Understanding User Interactions on Mobile
There are ways to see a person using your app other than hovering over them while they tap away.
Understanding how users interact with your product is a key to lean software development. Seeing people trip over your navigation or completely turn around your expected use case may be cringe inducing, but it’s critical to understanding if what you built delivers. We’ll take a look at software we’ve used at Hudl to see exactly how a person uses an app in a non-intrusive manner. It’s not only saved us loads of time but also greatly increased our sample size.
There are several well known methodologies to see and understand actual use of desktop and web software. From low-tech methods like sitting behind someone and watching them use your software to high-tech tools like UserTesting.com and Verify. It isn’t as easy with mobile. For me, hovering over a person while they tap on a five inch screen has proven to be a tough experience. It doesn’t feel like a users true use environment (for them an us) and small screens can be difficult to crowd around.
One tool that helps me better understand Hudl’s mobile users is AppSee. It’s a mobile analytics SaaS that records videos of people using our mobile apps. We use it to sample a small percentage of random sessions to see how users are truly using our apps. We’ll search for videos based on an action such as “Edited Breakdown Data” to see Hudl in action. We’ve used the content to help find flaws in our design assumptions that user interviews didn’t uncover.
A surprising, yet obvious, discovery
After releasing a redesigned 4.0 version of the Hudl iOS App, we noticed people love to tap their profile pictures. A lot. When a user viewed our main menu, many would tap on their profile picture, presumably to take them to a profile view. This on our roadmap, but it wasn’t prioritized with the initial release.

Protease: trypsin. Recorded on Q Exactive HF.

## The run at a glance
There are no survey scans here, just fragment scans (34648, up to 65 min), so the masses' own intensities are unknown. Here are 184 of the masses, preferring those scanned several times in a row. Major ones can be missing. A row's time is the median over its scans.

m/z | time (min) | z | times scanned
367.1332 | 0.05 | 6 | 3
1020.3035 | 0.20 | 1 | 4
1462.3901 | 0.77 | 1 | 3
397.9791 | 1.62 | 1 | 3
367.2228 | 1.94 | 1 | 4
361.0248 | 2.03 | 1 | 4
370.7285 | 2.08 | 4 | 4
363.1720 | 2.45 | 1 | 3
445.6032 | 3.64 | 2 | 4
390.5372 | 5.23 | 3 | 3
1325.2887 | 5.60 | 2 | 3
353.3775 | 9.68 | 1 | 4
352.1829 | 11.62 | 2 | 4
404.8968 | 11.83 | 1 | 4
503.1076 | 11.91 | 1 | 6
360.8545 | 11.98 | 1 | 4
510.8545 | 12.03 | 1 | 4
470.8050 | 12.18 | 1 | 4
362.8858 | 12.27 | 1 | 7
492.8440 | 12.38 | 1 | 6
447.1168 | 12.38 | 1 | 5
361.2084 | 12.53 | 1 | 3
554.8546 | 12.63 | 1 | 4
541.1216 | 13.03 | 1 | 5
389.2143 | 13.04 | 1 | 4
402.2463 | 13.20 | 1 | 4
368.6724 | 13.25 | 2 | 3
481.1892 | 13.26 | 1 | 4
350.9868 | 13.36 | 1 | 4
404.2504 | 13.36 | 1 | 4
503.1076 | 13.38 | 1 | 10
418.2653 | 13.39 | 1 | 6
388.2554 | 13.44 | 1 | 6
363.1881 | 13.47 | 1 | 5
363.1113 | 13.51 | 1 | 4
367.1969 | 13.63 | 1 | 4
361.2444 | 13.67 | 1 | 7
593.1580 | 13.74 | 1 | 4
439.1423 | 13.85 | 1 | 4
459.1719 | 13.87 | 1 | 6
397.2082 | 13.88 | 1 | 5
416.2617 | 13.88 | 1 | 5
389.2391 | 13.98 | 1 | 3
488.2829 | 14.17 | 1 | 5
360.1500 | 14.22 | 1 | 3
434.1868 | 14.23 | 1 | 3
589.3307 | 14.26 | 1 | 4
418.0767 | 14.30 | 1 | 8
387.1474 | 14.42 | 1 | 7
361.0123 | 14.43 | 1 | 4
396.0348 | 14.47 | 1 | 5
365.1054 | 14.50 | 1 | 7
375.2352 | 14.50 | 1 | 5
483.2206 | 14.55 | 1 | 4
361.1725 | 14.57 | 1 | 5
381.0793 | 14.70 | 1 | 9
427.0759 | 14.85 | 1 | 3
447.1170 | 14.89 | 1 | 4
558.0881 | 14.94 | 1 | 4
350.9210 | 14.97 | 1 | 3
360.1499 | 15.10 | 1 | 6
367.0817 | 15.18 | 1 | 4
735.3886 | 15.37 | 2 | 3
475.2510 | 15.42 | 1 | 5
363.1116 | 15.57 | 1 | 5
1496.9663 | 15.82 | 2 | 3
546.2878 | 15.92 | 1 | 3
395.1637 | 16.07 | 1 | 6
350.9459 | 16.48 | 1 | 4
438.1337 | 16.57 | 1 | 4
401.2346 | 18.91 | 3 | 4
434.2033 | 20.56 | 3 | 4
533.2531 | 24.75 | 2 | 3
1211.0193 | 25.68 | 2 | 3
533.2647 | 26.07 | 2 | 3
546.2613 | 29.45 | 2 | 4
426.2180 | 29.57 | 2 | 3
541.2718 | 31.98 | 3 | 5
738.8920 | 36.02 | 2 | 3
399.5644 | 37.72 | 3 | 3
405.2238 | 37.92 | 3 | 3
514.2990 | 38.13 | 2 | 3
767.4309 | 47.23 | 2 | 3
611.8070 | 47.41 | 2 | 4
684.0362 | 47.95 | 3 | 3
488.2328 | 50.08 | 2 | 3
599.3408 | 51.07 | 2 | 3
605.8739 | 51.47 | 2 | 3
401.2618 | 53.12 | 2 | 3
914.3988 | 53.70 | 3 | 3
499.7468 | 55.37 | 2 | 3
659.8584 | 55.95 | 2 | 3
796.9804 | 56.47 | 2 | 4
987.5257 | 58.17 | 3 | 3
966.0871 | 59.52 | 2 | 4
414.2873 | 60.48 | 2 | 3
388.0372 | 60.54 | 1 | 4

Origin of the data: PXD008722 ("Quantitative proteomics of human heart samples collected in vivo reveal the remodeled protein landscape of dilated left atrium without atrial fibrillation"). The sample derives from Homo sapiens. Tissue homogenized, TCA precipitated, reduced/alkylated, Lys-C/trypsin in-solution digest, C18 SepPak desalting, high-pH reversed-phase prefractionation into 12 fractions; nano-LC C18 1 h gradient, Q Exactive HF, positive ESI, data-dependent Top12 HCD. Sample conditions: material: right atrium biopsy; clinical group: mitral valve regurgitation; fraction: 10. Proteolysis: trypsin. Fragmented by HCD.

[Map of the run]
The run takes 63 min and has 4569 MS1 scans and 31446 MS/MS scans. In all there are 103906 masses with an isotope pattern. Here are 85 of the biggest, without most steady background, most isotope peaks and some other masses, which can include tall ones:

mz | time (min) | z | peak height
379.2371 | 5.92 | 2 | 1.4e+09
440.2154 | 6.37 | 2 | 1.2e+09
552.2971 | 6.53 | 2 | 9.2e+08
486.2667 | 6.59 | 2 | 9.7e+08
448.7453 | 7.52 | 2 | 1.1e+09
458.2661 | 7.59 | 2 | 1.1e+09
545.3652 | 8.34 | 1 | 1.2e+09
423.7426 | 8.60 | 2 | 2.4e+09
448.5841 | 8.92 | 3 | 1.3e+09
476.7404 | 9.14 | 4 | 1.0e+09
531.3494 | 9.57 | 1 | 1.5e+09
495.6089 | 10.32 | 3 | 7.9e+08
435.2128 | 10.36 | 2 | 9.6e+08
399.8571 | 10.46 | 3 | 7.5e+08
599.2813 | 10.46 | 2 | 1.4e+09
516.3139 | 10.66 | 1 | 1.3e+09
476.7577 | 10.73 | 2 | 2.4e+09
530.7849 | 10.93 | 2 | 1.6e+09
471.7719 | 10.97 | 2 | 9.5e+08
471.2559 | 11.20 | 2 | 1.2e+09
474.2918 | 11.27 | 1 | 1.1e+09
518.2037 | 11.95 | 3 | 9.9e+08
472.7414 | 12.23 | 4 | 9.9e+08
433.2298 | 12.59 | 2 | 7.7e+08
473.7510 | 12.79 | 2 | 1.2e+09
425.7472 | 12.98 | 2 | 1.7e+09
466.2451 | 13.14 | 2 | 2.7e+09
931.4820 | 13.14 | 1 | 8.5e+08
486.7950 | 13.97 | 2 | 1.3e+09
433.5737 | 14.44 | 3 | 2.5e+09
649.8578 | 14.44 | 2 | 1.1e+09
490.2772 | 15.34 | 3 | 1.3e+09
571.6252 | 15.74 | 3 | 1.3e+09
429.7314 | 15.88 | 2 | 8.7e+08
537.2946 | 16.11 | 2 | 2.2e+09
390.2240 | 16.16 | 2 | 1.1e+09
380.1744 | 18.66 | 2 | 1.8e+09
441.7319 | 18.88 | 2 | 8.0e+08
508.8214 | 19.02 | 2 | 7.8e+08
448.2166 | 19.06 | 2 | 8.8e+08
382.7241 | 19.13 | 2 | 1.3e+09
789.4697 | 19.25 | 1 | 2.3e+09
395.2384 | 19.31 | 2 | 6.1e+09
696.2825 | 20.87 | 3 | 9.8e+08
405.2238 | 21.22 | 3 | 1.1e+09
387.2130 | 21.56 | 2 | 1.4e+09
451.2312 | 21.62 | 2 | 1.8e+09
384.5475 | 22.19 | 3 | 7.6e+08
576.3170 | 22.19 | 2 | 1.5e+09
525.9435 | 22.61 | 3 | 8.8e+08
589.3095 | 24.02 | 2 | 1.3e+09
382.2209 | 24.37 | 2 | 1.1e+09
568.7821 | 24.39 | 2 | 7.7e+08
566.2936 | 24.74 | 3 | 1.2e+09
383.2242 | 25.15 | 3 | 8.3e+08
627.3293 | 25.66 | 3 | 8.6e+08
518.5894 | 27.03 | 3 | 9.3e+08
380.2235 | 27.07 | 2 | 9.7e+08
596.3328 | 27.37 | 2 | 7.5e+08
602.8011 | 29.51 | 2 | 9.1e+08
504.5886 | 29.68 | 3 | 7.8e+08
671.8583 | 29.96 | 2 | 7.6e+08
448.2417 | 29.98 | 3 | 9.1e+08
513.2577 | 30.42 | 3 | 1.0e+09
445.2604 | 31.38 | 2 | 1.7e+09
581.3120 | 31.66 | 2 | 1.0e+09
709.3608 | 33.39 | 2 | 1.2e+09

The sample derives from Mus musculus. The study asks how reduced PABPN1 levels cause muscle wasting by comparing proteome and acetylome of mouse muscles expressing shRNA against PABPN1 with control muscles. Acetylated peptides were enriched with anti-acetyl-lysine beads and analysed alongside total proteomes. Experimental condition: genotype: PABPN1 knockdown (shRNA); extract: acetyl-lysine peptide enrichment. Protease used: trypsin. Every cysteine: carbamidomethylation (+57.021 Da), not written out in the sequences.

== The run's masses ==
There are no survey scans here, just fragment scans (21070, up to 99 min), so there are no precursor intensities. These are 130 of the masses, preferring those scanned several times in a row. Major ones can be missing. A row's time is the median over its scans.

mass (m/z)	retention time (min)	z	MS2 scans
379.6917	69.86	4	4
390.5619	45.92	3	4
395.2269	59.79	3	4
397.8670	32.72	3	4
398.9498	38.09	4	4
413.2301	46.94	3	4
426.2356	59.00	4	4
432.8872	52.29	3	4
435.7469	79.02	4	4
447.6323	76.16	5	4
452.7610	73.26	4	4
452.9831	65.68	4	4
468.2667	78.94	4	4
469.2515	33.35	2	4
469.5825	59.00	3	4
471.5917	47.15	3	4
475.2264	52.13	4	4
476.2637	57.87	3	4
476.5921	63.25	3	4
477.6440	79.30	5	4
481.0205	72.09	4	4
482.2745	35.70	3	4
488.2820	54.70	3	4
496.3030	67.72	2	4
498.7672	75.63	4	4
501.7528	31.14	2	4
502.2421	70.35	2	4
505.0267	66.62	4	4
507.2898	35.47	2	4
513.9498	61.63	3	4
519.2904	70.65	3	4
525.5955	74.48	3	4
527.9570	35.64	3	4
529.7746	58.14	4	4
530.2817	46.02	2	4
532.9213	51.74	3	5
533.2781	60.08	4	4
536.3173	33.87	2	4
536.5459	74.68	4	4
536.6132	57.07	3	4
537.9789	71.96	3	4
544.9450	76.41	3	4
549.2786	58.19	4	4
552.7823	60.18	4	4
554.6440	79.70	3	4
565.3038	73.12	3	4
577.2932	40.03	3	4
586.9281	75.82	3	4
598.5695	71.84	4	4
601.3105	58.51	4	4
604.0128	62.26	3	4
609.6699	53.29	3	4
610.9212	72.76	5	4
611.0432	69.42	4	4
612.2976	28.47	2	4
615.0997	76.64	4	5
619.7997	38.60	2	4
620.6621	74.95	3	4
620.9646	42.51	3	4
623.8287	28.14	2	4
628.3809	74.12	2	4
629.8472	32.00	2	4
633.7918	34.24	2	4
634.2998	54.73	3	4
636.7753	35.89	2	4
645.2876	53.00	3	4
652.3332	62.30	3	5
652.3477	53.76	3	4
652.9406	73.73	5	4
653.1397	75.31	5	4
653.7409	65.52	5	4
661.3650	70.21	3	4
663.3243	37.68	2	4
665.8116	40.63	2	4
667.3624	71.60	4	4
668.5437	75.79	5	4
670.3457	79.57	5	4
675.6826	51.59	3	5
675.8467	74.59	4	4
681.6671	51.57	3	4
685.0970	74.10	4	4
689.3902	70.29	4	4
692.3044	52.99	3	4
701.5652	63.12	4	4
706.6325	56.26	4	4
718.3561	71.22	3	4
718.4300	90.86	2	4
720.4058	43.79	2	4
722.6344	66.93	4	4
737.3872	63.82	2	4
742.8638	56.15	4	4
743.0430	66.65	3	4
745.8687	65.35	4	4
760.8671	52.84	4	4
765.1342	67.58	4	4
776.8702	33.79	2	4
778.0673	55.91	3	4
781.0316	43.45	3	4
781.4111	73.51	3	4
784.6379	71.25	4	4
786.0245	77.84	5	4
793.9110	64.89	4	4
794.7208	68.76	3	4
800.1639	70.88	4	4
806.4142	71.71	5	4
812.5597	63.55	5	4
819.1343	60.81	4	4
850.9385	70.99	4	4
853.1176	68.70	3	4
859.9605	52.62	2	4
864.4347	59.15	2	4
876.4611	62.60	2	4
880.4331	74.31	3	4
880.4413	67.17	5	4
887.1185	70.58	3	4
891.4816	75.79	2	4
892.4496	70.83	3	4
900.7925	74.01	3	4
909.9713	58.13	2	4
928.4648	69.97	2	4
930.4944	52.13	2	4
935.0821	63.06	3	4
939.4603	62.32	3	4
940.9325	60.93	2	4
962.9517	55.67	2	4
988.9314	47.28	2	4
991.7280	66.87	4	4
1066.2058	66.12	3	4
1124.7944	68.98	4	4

This wasn’t an action tracked by any of our standard analytics because it wasn’t something we expected. After watching several sample sessions we recognized the problem, reprioritized the profile and linked the profile picture to an editable profile page.
It’s just too slow!
My favorite example of watching users to see how they interact with the app was with a highly-requested feature we built for iPads called “Edit Breakdown Data.”
In our initial prototype we modeled much of the user experience around our web implementation of the feature. More or less a spreadsheet that lets our coaches enter data about a clip they’re watching (e.g. offensive formation, play, yards gained).
We gathered feedback on wireframes and hi-res mocks in user interviews and everything seemed to line up. We developed a beta of the feature over the course of a couple weeks and released it to 20 beta users.
We got in our user’s way
We pride ourselves on developing software that helps users get their job done with minimal friction. After watching people use Edit Breakdown Data, we realized we’d done the opposite. Users were entering the same information for multiple plays but were slowed down by having to scroll through a large list and select the same data each time. It was taking users 20 minutes to edit the data columns on less than 20 video clips. This is something that would take two or three minutes on the web. Qualitative feedback from verbal user interviews indicated the same.
If at first you don’t succeed
With this in mind we went back to the drawing board for version two. Based on feedback from users and what we saw in AppSee, we wanted to make it easy to select data that is used repeatedly. We added a “Recent Data” column in addition to the full list of data when the user tapped on a cell to edit it. We display values chosen recently, as well as the most-used. We also sped up certain animations to create a feeling of speed. While the app didn’t process data any faster, small changes like this can improve the feel of the overall user experience.
We’ll be releasing this update to the same beta group in a couple of weeks and going through the same methodology for qualitative and quantitative feedback. This feature will be released to millions of users shortly thereafter. As coaches add more data to their video this will both save them time and give data based insight on how to improve their game.